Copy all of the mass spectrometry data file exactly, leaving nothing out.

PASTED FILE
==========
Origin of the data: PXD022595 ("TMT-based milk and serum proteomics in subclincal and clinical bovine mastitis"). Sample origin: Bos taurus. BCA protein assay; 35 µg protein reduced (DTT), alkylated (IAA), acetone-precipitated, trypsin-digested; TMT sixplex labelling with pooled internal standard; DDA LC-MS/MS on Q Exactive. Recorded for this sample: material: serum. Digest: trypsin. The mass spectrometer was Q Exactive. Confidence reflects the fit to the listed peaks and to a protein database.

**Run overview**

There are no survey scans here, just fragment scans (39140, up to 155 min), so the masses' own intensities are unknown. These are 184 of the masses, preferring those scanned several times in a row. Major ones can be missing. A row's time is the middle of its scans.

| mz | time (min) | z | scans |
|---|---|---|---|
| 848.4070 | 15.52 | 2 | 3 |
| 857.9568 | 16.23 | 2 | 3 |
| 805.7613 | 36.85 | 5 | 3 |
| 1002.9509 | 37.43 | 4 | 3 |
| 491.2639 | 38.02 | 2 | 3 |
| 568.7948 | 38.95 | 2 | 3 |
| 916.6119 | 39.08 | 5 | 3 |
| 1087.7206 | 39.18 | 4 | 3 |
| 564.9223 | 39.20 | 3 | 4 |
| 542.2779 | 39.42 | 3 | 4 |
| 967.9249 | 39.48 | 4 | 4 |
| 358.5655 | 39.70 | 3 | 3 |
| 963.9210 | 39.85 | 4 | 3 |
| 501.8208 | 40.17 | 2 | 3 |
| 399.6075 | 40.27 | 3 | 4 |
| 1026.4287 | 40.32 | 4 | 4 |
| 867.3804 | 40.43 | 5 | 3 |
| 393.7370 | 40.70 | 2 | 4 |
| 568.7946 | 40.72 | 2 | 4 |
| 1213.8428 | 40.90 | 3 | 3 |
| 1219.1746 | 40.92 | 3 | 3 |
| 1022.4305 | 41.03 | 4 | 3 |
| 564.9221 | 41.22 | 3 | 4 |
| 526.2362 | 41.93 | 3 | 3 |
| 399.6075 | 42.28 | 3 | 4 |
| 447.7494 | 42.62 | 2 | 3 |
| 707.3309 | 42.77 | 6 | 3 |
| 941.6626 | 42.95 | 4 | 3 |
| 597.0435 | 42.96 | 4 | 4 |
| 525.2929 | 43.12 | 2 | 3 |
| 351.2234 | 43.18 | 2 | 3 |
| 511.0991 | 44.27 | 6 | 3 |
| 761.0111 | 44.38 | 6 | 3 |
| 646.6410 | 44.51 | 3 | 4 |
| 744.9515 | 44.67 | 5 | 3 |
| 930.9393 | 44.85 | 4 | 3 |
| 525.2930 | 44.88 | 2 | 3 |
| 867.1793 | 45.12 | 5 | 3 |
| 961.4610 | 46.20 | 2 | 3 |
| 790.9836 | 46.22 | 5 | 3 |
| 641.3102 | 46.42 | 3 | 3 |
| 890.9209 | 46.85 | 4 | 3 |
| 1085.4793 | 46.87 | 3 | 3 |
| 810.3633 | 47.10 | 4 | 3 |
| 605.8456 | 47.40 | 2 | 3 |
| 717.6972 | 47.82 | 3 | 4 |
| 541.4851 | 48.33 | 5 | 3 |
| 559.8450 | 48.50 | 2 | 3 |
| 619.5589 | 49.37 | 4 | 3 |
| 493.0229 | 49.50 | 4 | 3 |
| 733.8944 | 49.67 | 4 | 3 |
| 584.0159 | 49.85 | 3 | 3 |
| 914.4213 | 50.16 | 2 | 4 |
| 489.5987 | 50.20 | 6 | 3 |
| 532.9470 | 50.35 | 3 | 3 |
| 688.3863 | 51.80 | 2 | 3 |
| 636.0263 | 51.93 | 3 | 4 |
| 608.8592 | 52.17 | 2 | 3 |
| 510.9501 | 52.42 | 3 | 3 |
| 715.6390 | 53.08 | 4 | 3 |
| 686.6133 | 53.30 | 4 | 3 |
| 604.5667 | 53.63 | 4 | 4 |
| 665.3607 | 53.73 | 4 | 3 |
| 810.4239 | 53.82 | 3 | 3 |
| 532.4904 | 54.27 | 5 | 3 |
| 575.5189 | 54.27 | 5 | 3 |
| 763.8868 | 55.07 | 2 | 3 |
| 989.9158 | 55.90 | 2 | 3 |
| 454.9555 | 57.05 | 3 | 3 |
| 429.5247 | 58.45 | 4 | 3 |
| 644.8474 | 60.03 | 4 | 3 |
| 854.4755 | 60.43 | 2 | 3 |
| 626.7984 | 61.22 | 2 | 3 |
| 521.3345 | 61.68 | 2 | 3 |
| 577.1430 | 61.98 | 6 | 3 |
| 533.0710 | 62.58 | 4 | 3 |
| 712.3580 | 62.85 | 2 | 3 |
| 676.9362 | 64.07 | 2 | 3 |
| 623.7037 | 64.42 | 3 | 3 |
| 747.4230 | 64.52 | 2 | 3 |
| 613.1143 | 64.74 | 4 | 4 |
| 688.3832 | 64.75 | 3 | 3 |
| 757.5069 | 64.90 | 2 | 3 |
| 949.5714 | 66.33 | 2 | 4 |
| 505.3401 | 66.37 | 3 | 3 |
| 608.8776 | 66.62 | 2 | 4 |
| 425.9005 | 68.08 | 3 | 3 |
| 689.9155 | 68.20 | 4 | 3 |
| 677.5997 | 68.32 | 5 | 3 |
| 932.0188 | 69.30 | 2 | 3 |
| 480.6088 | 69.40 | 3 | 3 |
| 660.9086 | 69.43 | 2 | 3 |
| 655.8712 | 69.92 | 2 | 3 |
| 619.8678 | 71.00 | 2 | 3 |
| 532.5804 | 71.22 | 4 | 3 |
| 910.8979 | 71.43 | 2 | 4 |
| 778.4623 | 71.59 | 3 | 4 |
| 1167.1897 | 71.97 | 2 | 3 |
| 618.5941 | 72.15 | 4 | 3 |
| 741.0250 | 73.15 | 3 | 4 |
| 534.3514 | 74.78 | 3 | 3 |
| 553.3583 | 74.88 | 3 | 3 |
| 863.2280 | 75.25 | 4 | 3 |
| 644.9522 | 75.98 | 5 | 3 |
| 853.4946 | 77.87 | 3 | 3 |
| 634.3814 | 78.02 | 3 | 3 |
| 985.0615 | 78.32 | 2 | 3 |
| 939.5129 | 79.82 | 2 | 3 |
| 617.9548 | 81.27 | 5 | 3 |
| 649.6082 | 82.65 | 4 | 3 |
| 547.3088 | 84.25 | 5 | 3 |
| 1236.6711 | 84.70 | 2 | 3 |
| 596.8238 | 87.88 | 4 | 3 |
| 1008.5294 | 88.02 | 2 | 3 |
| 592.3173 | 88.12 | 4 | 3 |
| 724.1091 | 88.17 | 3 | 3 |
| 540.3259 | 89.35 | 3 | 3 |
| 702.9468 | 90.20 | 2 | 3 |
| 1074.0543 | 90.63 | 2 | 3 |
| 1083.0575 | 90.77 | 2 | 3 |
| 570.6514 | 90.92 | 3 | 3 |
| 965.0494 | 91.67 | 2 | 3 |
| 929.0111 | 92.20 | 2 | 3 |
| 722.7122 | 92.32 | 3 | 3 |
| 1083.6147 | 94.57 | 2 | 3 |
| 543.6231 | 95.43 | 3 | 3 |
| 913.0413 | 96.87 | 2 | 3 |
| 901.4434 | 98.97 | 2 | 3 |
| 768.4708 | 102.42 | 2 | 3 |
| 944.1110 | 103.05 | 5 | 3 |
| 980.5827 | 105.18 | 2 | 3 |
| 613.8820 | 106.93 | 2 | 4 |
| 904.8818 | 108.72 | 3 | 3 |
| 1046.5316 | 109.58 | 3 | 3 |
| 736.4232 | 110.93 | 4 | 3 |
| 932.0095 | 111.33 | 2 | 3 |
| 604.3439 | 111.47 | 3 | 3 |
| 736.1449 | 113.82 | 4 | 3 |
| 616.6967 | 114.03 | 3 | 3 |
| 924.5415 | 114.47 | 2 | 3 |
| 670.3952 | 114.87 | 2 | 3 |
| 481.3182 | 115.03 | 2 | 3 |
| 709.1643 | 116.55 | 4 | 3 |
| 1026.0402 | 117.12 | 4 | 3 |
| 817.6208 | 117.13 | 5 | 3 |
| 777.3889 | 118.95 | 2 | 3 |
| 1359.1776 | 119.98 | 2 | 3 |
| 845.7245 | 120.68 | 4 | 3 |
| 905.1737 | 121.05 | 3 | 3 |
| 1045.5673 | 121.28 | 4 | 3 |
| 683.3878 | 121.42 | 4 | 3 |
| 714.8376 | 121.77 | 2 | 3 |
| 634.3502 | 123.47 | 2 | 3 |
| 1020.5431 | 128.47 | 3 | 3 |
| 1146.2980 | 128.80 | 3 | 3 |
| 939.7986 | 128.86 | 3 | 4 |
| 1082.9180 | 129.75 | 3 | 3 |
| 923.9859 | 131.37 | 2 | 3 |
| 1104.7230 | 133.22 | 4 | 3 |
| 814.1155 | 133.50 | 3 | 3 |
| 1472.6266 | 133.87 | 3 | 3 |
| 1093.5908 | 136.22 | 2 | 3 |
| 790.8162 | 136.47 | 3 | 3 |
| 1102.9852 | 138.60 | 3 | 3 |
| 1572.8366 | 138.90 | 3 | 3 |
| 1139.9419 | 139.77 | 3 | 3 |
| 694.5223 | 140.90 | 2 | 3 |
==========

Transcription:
Origin of the data: PXD022595 ("TMT-based milk and serum proteomics in subclincal and clinical bovine mastitis"). Sample origin: Bos taurus. BCA protein assay; 35 µg protein reduced (DTT), alkylated (IAA), acetone-precipitated, trypsin-digested; TMT sixplex labelling with pooled internal standard; DDA LC-MS/MS on Q Exactive. Recorded for this sample: material: serum. Digest: trypsin. The mass spectrometer was Q Exactive. Confidence reflects the fit to the listed peaks and to a protein database.

**Run overview**

There are no survey scans here, just fragment scans (39140, up to 155 min), so the masses' own intensities are unknown. These are 184 of the masses, preferring those scanned several times in a row. Major ones can be missing. A row's time is the middle of its scans.

| mz | time (min) | z | scans |
|---|---|---|---|
| 848.4070 | 15.52 | 2 | 3 |
| 857.9568 | 16.23 | 2 | 3 |
| 805.7613 | 36.85 | 5 | 3 |
| 1002.9509 | 37.43 | 4 | 3 |
| 491.2639 | 38.02 | 2 | 3 |
| 568.7948 | 38.95 | 2 | 3 |
| 916.6119 | 39.08 | 5 | 3 |
| 1087.7206 | 39.18 | 4 | 3 |
| 564.9223 | 39.20 | 3 | 4 |
| 542.2779 | 39.42 | 3 | 4 |
| 967.9249 | 39.48 | 4 | 4 |
| 358.5655 | 39.70 | 3 | 3 |
| 963.9210 | 39.85 | 4 | 3 |
| 501.8208 | 40.17 | 2 | 3 |
| 399.6075 | 40.27 | 3 | 4 |
| 1026.4287 | 40.32 | 4 | 4 |
| 867.3804 | 40.43 | 5 | 3 |
| 393.7370 | 40.70 | 2 | 4 |
| 568.7946 | 40.72 | 2 | 4 |
| 1213.8428 | 40.90 | 3 | 3 |
| 1219.1746 | 40.92 | 3 | 3 |
| 1022.4305 | 41.03 | 4 | 3 |
| 564.9221 | 41.22 | 3 | 4 |
| 526.2362 | 41.93 | 3 | 3 |
| 399.6075 | 42.28 | 3 | 4 |
| 447.7494 | 42.62 | 2 | 3 |
| 707.3309 | 42.77 | 6 | 3 |
| 941.6626 | 42.95 | 4 | 3 |
| 597.0435 | 42.96 | 4 | 4 |
| 525.2929 | 43.12 | 2 | 3 |
| 351.2234 | 43.18 | 2 | 3 |
| 511.0991 | 44.27 | 6 | 3 |
| 761.0111 | 44.38 | 6 | 3 |
| 646.6410 | 44.51 | 3 | 4 |
| 744.9515 | 44.67 | 5 | 3 |
| 930.9393 | 44.85 | 4 | 3 |
| 525.2930 | 44.88 | 2 | 3 |
| 867.1793 | 45.12 | 5 | 3 |
| 961.4610 | 46.20 | 2 | 3 |
| 790.9836 | 46.22 | 5 | 3 |
| 641.3102 | 46.42 | 3 | 3 |
| 890.9209 | 46.85 | 4 | 3 |
| 1085.4793 | 46.87 | 3 | 3 |
| 810.3633 | 47.10 | 4 | 3 |
| 605.8456 | 47.40 | 2 | 3 |
| 717.6972 | 47.82 | 3 | 4 |
| 541.4851 | 48.33 | 5 | 3 |
| 559.8450 | 48.50 | 2 | 3 |
| 619.5589 | 49.37 | 4 | 3 |
| 493.0229 | 49.50 | 4 | 3 |
| 733.8944 | 49.67 | 4 | 3 |
| 584.0159 | 49.85 | 3 | 3 |
| 914.4213 | 50.16 | 2 | 4 |
| 489.5987 | 50.20 | 6 | 3 |
| 532.9470 | 50.35 | 3 | 3 |
| 688.3863 | 51.80 | 2 | 3 |
| 636.0263 | 51.93 | 3 | 4 |
| 608.8592 | 52.17 | 2 | 3 |
| 510.9501 | 52.42 | 3 | 3 |
| 715.6390 | 53.08 | 4 | 3 |
| 686.6133 | 53.30 | 4 | 3 |
| 604.5667 | 53.63 | 4 | 4 |
| 665.3607 | 53.73 | 4 | 3 |
| 810.4239 | 53.82 | 3 | 3 |
| 532.4904 | 54.27 | 5 | 3 |
| 575.5189 | 54.27 | 5 | 3 |
| 763.8868 | 55.07 | 2 | 3 |
| 989.9158 | 55.90 | 2 | 3 |
| 454.9555 | 57.05 | 3 | 3 |
| 429.5247 | 58.45 | 4 | 3 |
| 644.8474 | 60.03 | 4 | 3 |
| 854.4755 | 60.43 | 2 | 3 |
| 626.7984 | 61.22 | 2 | 3 |
| 521.3345 | 61.68 | 2 | 3 |
| 577.1430 | 61.98 | 6 | 3 |
| 533.0710 | 62.58 | 4 | 3 |
| 712.3580 | 62.85 | 2 | 3 |
| 676.9362 | 64.07 | 2 | 3 |
| 623.7037 | 64.42 | 3 | 3 |
| 747.4230 | 64.52 | 2 | 3 |
| 613.1143 | 64.74 | 4 | 4 |
| 688.3832 | 64.75 | 3 | 3 |
| 757.5069 | 64.90 | 2 | 3 |
| 949.5714 | 66.33 | 2 | 4 |
| 505.3401 | 66.37 | 3 | 3 |
| 608.8776 | 66.62 | 2 | 4 |
| 425.9005 | 68.08 | 3 | 3 |
| 689.9155 | 68.20 | 4 | 3 |
| 677.5997 | 68.32 | 5 | 3 |
| 932.0188 | 69.30 | 2 | 3 |
| 480.6088 | 69.40 | 3 | 3 |
| 660.9086 | 69.43 | 2 | 3 |
| 655.8712 | 69.92 | 2 | 3 |
| 619.8678 | 71.00 | 2 | 3 |
| 532.5804 | 71.22 | 4 | 3 |
| 910.8979 | 71.43 | 2 | 4 |
| 778.4623 | 71.59 | 3 | 4 |
| 1167.1897 | 71.97 | 2 | 3 |
| 618.5941 | 72.15 | 4 | 3 |
| 741.0250 | 73.15 | 3 | 4 |
| 534.3514 | 74.78 | 3 | 3 |
| 553.3583 | 74.88 | 3 | 3 |
| 863.2280 | 75.25 | 4 | 3 |
| 644.9522 | 75.98 | 5 | 3 |
| 853.4946 | 77.87 | 3 | 3 |
| 634.3814 | 78.02 | 3 | 3 |
| 985.0615 | 78.32 | 2 | 3 |
| 939.5129 | 79.82 | 2 | 3 |
| 617.9548 | 81.27 | 5 | 3 |
| 649.6082 | 82.65 | 4 | 3 |
| 547.3088 | 84.25 | 5 | 3 |
| 1236.6711 | 84.70 | 2 | 3 |
| 596.8238 | 87.88 | 4 | 3 |
| 1008.5294 | 88.02 | 2 | 3 |
| 592.3173 | 88.12 | 4 | 3 |
| 724.1091 | 88.17 | 3 | 3 |
| 540.3259 | 89.35 | 3 | 3 |
| 702.9468 | 90.20 | 2 | 3 |
| 1074.0543 | 90.63 | 2 | 3 |
| 1083.0575 | 90.77 | 2 | 3 |
| 570.6514 | 90.92 | 3 | 3 |
| 965.0494 | 91.67 | 2 | 3 |
| 929.0111 | 92.20 | 2 | 3 |
| 722.7122 | 92.32 | 3 | 3 |
| 1083.6147 | 94.57 | 2 | 3 |
| 543.6231 | 95.43 | 3 | 3 |
| 913.0413 | 96.87 | 2 | 3 |
| 901.4434 | 98.97 | 2 | 3 |
| 768.4708 | 102.42 | 2 | 3 |
| 944.1110 | 103.05 | 5 | 3 |
| 980.5827 | 105.18 | 2 | 3 |
| 613.8820 | 106.93 | 2 | 4 |
| 904.8818 | 108.72 | 3 | 3 |
| 1046.5316 | 109.58 | 3 | 3 |
| 736.4232 | 110.93 | 4 | 3 |
| 932.0095 | 111.33 | 2 | 3 |
| 604.3439 | 111.47 | 3 | 3 |
| 736.1449 | 113.82 | 4 | 3 |
| 616.6967 | 114.03 | 3 | 3 |
| 924.5415 | 114.47 | 2 | 3 |
| 670.3952 | 114.87 | 2 | 3 |
| 481.3182 | 115.03 | 2 | 3 |
| 709.1643 | 116.55 | 4 | 3 |
| 1026.0402 | 117.12 | 4 | 3 |
| 817.6208 | 117.13 | 5 | 3 |
| 777.3889 | 118.95 | 2 | 3 |
| 1359.1776 | 119.98 | 2 | 3 |
| 845.7245 | 120.68 | 4 | 3 |
| 905.1737 | 121.05 | 3 | 3 |
| 1045.5673 | 121.28 | 4 | 3 |
| 683.3878 | 121.42 | 4 | 3 |
| 714.8376 | 121.77 | 2 | 3 |
| 634.3502 | 123.47 | 2 | 3 |
| 1020.5431 | 128.47 | 3 | 3 |
| 1146.2980 | 128.80 | 3 | 3 |
| 939.7986 | 128.86 | 3 | 4 |
| 1082.9180 | 129.75 | 3 | 3 |
| 923.9859 | 131.37 | 2 | 3 |
| 1104.7230 | 133.22 | 4 | 3 |
| 814.1155 | 133.50 | 3 | 3 |
| 1472.6266 | 133.87 | 3 | 3 |
| 1093.5908 | 136.22 | 2 | 3 |
| 790.8162 | 136.47 | 3 | 3 |
| 1102.9852 | 138.60 | 3 | 3 |
| 1572.8366 | 138.90 | 3 | 3 |
| 1139.9419 | 139.77 | 3 | 3 |
| 694.5223 | 140.90 | 2 | 3 |